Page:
Solar energy can be used for many different purposes. It can be used to generate electricity in places that lack a grid connection, for distilling water in Africa, or even to power satellites in space.
Solar power is also known as “The People’s Power”, which refers to how easily deployable solar panels are at the consumer level (both photovoltaic and solar thermal).
With the introduction of flexible thin-film solar cells, solar power can even be seemingly integrated into the material of buildings (building integrated photovoltaics) – Sharp, a solar panel manufacturer with headquarters in Japan, recently introduced transparent solar power windows.
Because of shading, insufficient space and ownership issues, 1/5 American homes are simply unfit for solar panels. With the introduction of shared solar, homeowners can subscribe to “community solar gardens”, and generate solar electricity without actually having solar panels on their own rooftops.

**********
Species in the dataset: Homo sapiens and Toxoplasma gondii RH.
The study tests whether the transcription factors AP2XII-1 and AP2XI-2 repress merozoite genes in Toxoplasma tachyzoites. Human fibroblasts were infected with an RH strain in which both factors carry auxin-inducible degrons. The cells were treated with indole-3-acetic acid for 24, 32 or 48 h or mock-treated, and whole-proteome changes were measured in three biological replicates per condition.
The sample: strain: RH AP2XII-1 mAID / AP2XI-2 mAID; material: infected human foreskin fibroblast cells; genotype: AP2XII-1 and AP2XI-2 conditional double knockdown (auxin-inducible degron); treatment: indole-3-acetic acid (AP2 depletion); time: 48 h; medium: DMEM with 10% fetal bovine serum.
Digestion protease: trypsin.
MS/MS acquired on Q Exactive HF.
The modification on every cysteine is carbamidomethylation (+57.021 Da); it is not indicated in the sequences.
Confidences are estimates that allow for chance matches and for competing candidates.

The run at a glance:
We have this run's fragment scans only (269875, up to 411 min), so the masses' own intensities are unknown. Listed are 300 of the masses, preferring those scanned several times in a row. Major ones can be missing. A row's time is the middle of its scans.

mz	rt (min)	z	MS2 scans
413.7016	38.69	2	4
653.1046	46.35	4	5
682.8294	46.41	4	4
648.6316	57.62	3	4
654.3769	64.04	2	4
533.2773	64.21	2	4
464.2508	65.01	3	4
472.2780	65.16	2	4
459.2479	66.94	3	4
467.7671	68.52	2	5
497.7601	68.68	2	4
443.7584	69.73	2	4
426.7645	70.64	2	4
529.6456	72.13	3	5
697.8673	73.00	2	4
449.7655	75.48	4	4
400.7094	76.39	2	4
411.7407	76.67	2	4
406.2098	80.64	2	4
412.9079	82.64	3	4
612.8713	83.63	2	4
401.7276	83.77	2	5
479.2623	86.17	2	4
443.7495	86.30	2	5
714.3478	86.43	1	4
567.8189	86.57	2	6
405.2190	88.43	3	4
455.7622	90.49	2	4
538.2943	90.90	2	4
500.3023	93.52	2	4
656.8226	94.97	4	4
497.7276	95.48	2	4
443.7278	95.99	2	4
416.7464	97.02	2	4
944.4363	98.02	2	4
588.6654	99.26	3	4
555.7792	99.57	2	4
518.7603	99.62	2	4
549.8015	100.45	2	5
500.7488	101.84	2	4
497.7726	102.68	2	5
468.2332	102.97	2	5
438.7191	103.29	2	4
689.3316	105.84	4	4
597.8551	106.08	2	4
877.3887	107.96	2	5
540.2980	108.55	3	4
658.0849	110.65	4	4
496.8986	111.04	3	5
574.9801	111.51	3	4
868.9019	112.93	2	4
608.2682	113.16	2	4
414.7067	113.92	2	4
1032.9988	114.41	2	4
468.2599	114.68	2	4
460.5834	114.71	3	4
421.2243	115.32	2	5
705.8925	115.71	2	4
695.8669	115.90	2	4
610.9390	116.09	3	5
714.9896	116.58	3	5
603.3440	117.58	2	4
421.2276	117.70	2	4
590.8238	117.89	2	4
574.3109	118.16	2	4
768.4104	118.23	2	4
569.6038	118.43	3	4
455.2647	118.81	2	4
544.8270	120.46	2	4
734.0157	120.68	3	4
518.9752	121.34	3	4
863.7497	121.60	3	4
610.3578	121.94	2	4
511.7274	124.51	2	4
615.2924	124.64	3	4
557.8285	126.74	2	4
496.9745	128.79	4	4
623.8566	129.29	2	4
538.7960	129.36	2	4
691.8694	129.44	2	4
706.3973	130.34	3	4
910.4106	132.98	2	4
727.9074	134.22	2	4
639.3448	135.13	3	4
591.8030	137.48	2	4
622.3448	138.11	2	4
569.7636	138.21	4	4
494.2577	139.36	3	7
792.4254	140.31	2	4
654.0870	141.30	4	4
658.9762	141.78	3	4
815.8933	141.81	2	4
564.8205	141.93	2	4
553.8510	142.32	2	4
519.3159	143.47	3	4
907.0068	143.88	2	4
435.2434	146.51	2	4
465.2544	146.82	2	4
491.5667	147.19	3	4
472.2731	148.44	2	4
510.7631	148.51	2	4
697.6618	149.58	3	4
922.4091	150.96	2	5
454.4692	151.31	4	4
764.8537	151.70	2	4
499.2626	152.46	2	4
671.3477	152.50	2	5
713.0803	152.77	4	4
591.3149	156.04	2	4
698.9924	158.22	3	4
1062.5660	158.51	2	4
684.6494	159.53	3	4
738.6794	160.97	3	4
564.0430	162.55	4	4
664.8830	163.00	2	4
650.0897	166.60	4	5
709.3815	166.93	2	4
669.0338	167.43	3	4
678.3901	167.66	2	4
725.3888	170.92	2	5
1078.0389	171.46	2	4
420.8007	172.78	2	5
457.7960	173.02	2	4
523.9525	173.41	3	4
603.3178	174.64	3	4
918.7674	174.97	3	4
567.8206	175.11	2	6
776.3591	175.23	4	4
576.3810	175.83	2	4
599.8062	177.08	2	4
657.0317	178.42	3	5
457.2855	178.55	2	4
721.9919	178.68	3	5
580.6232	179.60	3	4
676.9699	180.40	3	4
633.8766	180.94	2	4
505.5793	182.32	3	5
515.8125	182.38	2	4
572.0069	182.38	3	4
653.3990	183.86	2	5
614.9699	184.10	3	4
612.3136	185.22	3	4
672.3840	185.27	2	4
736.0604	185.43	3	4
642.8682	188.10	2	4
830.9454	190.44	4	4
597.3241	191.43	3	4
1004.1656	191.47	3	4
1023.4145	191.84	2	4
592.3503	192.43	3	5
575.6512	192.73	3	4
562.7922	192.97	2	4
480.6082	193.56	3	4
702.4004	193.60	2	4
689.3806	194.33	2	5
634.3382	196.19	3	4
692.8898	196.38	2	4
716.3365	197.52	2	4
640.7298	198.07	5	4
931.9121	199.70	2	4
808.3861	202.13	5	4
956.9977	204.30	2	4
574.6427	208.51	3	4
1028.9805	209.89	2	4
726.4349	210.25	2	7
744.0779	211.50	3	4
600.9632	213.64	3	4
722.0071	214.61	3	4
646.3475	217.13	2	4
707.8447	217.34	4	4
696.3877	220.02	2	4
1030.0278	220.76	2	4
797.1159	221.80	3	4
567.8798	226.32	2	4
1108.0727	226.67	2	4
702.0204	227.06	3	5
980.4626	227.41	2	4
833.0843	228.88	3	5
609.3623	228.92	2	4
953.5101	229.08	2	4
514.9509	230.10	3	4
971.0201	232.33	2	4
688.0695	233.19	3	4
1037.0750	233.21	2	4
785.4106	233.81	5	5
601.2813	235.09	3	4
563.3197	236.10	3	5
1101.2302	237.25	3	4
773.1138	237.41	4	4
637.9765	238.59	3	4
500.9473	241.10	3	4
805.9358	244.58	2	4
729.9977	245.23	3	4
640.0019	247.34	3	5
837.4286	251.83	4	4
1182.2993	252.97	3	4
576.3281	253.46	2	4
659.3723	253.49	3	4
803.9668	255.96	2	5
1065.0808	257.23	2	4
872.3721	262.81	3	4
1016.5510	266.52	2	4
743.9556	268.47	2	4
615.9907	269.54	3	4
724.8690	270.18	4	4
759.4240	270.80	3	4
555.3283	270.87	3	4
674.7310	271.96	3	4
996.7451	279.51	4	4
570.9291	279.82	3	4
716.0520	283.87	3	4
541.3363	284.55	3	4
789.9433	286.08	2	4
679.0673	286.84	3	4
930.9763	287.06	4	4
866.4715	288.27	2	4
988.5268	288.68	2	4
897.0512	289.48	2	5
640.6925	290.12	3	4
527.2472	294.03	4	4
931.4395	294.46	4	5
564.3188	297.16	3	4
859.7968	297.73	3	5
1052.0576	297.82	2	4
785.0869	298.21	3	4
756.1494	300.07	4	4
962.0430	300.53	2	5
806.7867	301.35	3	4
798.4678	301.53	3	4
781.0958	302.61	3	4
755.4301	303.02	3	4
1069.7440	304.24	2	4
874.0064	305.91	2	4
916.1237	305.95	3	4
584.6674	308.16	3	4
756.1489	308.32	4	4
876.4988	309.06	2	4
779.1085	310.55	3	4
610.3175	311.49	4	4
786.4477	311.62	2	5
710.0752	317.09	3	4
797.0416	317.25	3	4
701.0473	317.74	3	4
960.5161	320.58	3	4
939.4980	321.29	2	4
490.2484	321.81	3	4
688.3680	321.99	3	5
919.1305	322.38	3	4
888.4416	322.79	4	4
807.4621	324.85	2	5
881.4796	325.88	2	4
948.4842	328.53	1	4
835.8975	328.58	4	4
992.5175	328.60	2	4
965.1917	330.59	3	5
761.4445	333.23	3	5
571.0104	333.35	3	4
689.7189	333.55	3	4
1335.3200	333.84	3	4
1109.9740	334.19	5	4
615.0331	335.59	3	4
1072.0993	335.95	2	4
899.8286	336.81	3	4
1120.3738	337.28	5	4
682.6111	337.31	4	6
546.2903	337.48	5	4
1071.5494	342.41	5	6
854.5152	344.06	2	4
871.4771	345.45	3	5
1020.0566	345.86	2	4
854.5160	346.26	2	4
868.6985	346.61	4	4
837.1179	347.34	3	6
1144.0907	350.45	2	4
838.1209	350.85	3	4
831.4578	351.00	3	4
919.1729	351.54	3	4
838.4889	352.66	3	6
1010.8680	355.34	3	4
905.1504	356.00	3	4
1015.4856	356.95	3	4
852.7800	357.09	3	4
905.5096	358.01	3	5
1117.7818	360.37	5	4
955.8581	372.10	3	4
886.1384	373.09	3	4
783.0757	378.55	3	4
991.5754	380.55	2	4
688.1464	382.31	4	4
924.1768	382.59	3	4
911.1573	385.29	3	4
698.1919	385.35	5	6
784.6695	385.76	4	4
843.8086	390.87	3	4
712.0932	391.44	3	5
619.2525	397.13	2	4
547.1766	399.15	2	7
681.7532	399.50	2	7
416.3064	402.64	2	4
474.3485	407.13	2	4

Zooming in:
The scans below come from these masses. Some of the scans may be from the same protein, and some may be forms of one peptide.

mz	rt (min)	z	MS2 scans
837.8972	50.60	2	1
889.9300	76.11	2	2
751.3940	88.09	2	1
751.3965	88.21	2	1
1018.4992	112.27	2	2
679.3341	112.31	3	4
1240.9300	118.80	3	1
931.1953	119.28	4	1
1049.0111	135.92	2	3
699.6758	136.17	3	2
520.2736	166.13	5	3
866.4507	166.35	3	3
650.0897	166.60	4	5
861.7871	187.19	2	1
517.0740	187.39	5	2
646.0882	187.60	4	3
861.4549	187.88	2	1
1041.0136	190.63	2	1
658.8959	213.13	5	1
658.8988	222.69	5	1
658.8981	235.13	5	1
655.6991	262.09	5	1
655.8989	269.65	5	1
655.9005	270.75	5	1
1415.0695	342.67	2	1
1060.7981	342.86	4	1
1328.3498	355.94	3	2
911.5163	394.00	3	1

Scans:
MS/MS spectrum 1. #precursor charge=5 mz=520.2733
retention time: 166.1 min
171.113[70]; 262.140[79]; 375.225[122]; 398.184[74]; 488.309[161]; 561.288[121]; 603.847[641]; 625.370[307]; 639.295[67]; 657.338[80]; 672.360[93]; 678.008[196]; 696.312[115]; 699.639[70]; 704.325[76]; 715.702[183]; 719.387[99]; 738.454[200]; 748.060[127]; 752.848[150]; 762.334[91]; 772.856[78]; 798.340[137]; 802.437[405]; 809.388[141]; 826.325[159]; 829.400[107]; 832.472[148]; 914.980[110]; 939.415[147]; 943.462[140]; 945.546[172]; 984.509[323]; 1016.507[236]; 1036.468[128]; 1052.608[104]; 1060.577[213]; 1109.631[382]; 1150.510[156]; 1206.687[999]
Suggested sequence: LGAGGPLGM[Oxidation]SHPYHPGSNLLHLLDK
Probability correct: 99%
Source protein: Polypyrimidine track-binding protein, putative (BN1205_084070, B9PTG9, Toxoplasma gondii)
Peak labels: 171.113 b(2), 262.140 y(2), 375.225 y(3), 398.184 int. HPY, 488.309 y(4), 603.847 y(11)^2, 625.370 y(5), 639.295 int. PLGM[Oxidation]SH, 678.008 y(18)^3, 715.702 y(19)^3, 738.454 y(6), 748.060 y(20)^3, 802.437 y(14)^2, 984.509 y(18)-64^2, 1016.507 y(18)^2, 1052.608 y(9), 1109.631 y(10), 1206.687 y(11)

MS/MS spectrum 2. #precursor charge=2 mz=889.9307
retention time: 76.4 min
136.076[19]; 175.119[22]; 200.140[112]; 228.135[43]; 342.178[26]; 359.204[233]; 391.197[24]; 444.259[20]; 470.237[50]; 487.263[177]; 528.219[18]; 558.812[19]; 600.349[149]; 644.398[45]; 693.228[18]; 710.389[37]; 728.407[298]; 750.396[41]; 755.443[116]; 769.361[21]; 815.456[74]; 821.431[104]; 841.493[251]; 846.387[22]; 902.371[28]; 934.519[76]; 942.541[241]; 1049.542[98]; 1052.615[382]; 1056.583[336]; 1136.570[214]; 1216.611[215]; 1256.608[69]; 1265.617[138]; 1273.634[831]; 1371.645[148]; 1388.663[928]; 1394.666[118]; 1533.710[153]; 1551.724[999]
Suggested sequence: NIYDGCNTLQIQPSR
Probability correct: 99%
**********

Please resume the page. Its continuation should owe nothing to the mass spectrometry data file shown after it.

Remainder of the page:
There are no moving parts involved in most applications of solar power. There is no noise associated with photovoltaics. This compares favorable to certain other green-techs such as wind turbines.
Government and state rebates have become available both on utility-scale and for the majority of homeowners. This means that the effective costs of solar panels are much less than what they used to be. In some cases, the price of a residential photovoltaic system can be cut more than 50%.
As of 12/31/2008, the U.S. government offers a 30% tax credit with no upper limit. Chances are your home is also eligible for other grants and rebates.
The majority of today’s solar power systems do not required a lot of maintenance. Residential solar panels usually only require cleaning a couple of times a year. Serious solar manufacturers ship 20- or 25-year warranties with their solar panels.
Technological advancements are constantly being made in the solar power industry. Innovation in nanotechnology and quantum physics has the potential to triple the electrical output of solar panels.
Disadvantages of Solar Energy
Is solar power really expensive? This is probably the most debatable aspect on the entire solar energy pros and cons list. The driving forces behind the development of solar energy are rooted in politics. Solar power is incentivized to compete against other energy sources on the market. On the other hand, the U.S. government, similarly to the rest of the world, provides incentives to every major energy production market – not just solar.